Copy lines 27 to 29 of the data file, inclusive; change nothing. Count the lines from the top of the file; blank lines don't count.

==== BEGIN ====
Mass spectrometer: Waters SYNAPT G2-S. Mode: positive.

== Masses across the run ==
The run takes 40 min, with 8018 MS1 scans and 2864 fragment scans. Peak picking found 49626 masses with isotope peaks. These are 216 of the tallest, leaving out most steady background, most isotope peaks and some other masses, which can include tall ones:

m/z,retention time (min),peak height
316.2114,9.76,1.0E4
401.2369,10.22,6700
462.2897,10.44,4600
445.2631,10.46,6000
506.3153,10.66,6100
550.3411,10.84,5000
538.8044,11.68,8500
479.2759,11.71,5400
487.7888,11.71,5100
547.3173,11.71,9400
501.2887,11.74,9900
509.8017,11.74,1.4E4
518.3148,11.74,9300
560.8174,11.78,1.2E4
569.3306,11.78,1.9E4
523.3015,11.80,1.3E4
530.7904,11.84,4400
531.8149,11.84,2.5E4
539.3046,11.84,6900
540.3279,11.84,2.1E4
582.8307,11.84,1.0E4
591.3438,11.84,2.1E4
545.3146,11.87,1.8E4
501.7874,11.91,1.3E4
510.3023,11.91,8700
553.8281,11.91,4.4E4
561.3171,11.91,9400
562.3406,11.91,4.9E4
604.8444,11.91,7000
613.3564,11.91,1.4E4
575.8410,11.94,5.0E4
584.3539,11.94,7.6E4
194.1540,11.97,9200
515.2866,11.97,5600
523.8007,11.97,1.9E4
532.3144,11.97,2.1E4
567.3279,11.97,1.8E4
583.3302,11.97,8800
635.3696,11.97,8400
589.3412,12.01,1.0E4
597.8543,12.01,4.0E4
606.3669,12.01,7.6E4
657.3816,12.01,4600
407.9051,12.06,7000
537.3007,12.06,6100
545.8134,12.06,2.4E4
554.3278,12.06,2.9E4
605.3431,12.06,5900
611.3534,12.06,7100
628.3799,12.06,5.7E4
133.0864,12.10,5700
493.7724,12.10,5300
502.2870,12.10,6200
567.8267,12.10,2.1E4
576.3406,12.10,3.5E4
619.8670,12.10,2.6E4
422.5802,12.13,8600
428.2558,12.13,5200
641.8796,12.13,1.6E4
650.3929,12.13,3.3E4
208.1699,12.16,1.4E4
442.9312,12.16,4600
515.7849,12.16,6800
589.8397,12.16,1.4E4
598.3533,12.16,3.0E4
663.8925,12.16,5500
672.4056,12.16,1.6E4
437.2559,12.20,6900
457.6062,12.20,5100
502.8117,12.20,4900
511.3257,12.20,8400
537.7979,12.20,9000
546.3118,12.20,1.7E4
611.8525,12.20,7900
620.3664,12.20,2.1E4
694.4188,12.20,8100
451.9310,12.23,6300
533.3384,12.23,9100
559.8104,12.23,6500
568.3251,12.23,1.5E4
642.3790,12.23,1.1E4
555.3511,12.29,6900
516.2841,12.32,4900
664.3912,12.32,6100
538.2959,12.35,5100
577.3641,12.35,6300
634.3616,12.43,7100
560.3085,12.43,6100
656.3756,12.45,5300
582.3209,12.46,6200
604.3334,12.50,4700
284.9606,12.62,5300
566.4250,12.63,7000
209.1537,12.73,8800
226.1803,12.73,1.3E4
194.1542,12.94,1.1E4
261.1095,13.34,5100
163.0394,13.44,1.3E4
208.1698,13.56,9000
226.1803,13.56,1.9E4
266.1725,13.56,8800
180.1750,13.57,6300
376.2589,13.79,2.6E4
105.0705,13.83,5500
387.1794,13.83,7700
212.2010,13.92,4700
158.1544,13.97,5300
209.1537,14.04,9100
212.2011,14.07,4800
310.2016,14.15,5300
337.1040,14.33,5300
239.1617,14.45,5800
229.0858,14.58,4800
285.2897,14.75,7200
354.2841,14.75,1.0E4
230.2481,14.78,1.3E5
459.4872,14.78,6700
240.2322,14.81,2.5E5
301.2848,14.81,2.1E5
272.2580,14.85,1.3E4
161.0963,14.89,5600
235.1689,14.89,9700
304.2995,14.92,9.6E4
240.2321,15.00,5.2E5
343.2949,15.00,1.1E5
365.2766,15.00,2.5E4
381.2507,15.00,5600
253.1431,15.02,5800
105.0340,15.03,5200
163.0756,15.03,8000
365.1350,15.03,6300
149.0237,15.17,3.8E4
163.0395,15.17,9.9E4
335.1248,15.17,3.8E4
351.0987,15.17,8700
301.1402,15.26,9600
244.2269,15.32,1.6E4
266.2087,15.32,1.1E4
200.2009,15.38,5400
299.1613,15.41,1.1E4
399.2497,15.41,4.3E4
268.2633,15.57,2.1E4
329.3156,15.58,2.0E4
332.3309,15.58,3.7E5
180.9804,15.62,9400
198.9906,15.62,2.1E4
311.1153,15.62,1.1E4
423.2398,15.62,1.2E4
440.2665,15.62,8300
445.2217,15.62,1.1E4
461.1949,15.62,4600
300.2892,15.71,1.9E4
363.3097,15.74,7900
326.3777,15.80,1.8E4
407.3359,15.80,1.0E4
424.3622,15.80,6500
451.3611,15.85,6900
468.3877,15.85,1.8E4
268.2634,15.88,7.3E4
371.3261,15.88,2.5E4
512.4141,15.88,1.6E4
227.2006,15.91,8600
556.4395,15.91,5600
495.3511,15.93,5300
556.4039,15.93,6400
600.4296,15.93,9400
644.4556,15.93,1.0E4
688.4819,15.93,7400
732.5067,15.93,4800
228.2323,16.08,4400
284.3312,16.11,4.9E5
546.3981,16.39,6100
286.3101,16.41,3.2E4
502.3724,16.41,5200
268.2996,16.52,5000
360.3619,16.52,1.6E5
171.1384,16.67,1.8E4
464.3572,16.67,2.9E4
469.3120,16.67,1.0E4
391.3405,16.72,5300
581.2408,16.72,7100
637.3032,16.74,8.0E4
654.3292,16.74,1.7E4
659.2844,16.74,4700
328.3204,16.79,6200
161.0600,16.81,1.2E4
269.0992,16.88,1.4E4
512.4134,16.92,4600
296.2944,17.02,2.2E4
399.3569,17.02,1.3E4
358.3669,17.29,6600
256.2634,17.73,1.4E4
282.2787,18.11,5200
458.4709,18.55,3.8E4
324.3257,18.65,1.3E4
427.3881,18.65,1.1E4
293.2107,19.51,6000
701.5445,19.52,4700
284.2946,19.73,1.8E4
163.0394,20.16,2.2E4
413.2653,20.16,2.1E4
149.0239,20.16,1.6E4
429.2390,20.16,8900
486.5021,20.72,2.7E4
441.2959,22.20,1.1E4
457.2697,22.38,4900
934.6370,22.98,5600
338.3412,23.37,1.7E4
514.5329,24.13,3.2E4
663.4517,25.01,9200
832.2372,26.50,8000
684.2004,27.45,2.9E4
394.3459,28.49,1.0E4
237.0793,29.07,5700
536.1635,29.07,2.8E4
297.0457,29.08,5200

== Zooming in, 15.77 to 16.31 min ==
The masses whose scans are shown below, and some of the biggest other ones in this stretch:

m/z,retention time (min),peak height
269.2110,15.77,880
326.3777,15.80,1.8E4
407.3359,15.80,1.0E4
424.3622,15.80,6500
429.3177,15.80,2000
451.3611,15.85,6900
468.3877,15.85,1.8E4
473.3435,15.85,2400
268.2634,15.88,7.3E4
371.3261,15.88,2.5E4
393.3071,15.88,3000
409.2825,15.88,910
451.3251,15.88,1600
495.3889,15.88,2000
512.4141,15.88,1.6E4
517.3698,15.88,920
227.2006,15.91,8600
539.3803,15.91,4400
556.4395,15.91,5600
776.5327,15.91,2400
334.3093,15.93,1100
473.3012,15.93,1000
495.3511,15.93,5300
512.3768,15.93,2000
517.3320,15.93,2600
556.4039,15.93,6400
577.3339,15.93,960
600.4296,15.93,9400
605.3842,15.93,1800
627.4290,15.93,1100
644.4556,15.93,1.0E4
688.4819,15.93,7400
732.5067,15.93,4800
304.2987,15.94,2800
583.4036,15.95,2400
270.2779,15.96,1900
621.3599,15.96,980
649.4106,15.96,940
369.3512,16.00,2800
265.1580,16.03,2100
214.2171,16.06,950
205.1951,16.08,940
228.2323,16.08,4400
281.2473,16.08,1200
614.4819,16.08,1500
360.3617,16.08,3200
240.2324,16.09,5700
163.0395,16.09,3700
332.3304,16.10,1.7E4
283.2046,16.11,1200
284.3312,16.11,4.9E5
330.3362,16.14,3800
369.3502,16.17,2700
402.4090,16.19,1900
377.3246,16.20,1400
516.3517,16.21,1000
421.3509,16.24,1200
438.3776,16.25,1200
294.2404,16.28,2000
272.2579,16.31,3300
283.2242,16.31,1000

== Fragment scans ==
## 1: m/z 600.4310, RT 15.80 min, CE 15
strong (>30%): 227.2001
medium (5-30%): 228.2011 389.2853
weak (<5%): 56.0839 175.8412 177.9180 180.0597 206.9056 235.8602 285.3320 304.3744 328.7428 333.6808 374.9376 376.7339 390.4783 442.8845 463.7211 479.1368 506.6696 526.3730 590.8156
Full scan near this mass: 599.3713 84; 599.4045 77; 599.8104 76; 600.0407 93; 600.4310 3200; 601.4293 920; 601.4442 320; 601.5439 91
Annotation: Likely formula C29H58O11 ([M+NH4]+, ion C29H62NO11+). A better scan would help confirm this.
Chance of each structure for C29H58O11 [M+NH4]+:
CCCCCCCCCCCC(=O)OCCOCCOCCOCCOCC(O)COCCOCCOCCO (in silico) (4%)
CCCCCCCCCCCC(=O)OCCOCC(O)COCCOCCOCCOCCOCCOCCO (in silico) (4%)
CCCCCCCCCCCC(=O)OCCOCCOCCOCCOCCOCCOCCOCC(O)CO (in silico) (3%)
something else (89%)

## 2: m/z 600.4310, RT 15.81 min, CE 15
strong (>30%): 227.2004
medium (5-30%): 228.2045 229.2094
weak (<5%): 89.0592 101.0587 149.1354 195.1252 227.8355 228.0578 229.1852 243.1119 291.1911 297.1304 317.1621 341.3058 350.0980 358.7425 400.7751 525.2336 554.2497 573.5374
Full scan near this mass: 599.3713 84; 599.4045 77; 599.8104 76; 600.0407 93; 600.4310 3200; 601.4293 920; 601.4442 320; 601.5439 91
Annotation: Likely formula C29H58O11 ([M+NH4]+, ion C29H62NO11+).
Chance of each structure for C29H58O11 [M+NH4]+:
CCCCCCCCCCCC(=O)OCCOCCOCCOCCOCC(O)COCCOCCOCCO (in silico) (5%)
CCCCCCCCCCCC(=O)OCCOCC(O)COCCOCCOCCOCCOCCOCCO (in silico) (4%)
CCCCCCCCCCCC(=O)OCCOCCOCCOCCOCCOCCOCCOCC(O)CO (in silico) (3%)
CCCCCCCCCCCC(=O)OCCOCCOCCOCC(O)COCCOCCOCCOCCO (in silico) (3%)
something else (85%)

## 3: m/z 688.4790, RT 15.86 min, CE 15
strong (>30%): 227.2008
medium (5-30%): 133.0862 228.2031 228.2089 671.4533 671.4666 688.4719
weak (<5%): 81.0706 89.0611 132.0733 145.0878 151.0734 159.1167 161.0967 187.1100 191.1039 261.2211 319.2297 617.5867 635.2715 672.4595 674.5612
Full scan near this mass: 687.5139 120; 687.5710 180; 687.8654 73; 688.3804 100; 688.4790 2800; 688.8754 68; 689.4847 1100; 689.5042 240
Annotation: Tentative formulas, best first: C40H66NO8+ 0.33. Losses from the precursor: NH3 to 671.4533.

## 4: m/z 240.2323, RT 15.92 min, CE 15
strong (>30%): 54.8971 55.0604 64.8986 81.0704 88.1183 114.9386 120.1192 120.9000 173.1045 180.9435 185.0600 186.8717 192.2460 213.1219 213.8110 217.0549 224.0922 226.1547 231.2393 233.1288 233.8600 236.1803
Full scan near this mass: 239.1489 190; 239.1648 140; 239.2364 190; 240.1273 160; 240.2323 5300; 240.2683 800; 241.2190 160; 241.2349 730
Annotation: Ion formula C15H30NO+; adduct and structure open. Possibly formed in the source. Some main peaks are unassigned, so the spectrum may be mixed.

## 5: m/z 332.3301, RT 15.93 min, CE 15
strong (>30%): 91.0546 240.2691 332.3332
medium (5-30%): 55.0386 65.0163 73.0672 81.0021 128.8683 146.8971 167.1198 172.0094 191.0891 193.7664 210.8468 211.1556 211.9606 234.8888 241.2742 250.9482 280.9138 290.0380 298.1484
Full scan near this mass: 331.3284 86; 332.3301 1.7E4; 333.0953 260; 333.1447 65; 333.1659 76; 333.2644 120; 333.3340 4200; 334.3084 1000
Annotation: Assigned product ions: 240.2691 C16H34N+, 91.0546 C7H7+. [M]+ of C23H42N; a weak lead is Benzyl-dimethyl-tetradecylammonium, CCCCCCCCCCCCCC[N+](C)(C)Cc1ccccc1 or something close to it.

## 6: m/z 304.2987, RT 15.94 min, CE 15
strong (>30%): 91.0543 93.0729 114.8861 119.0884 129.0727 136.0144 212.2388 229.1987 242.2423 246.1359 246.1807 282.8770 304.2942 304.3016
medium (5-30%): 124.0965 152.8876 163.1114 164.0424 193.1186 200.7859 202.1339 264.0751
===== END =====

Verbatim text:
545.3146,11.87,1.8E4
501.7874,11.91,1.3E4
510.3023,11.91,8700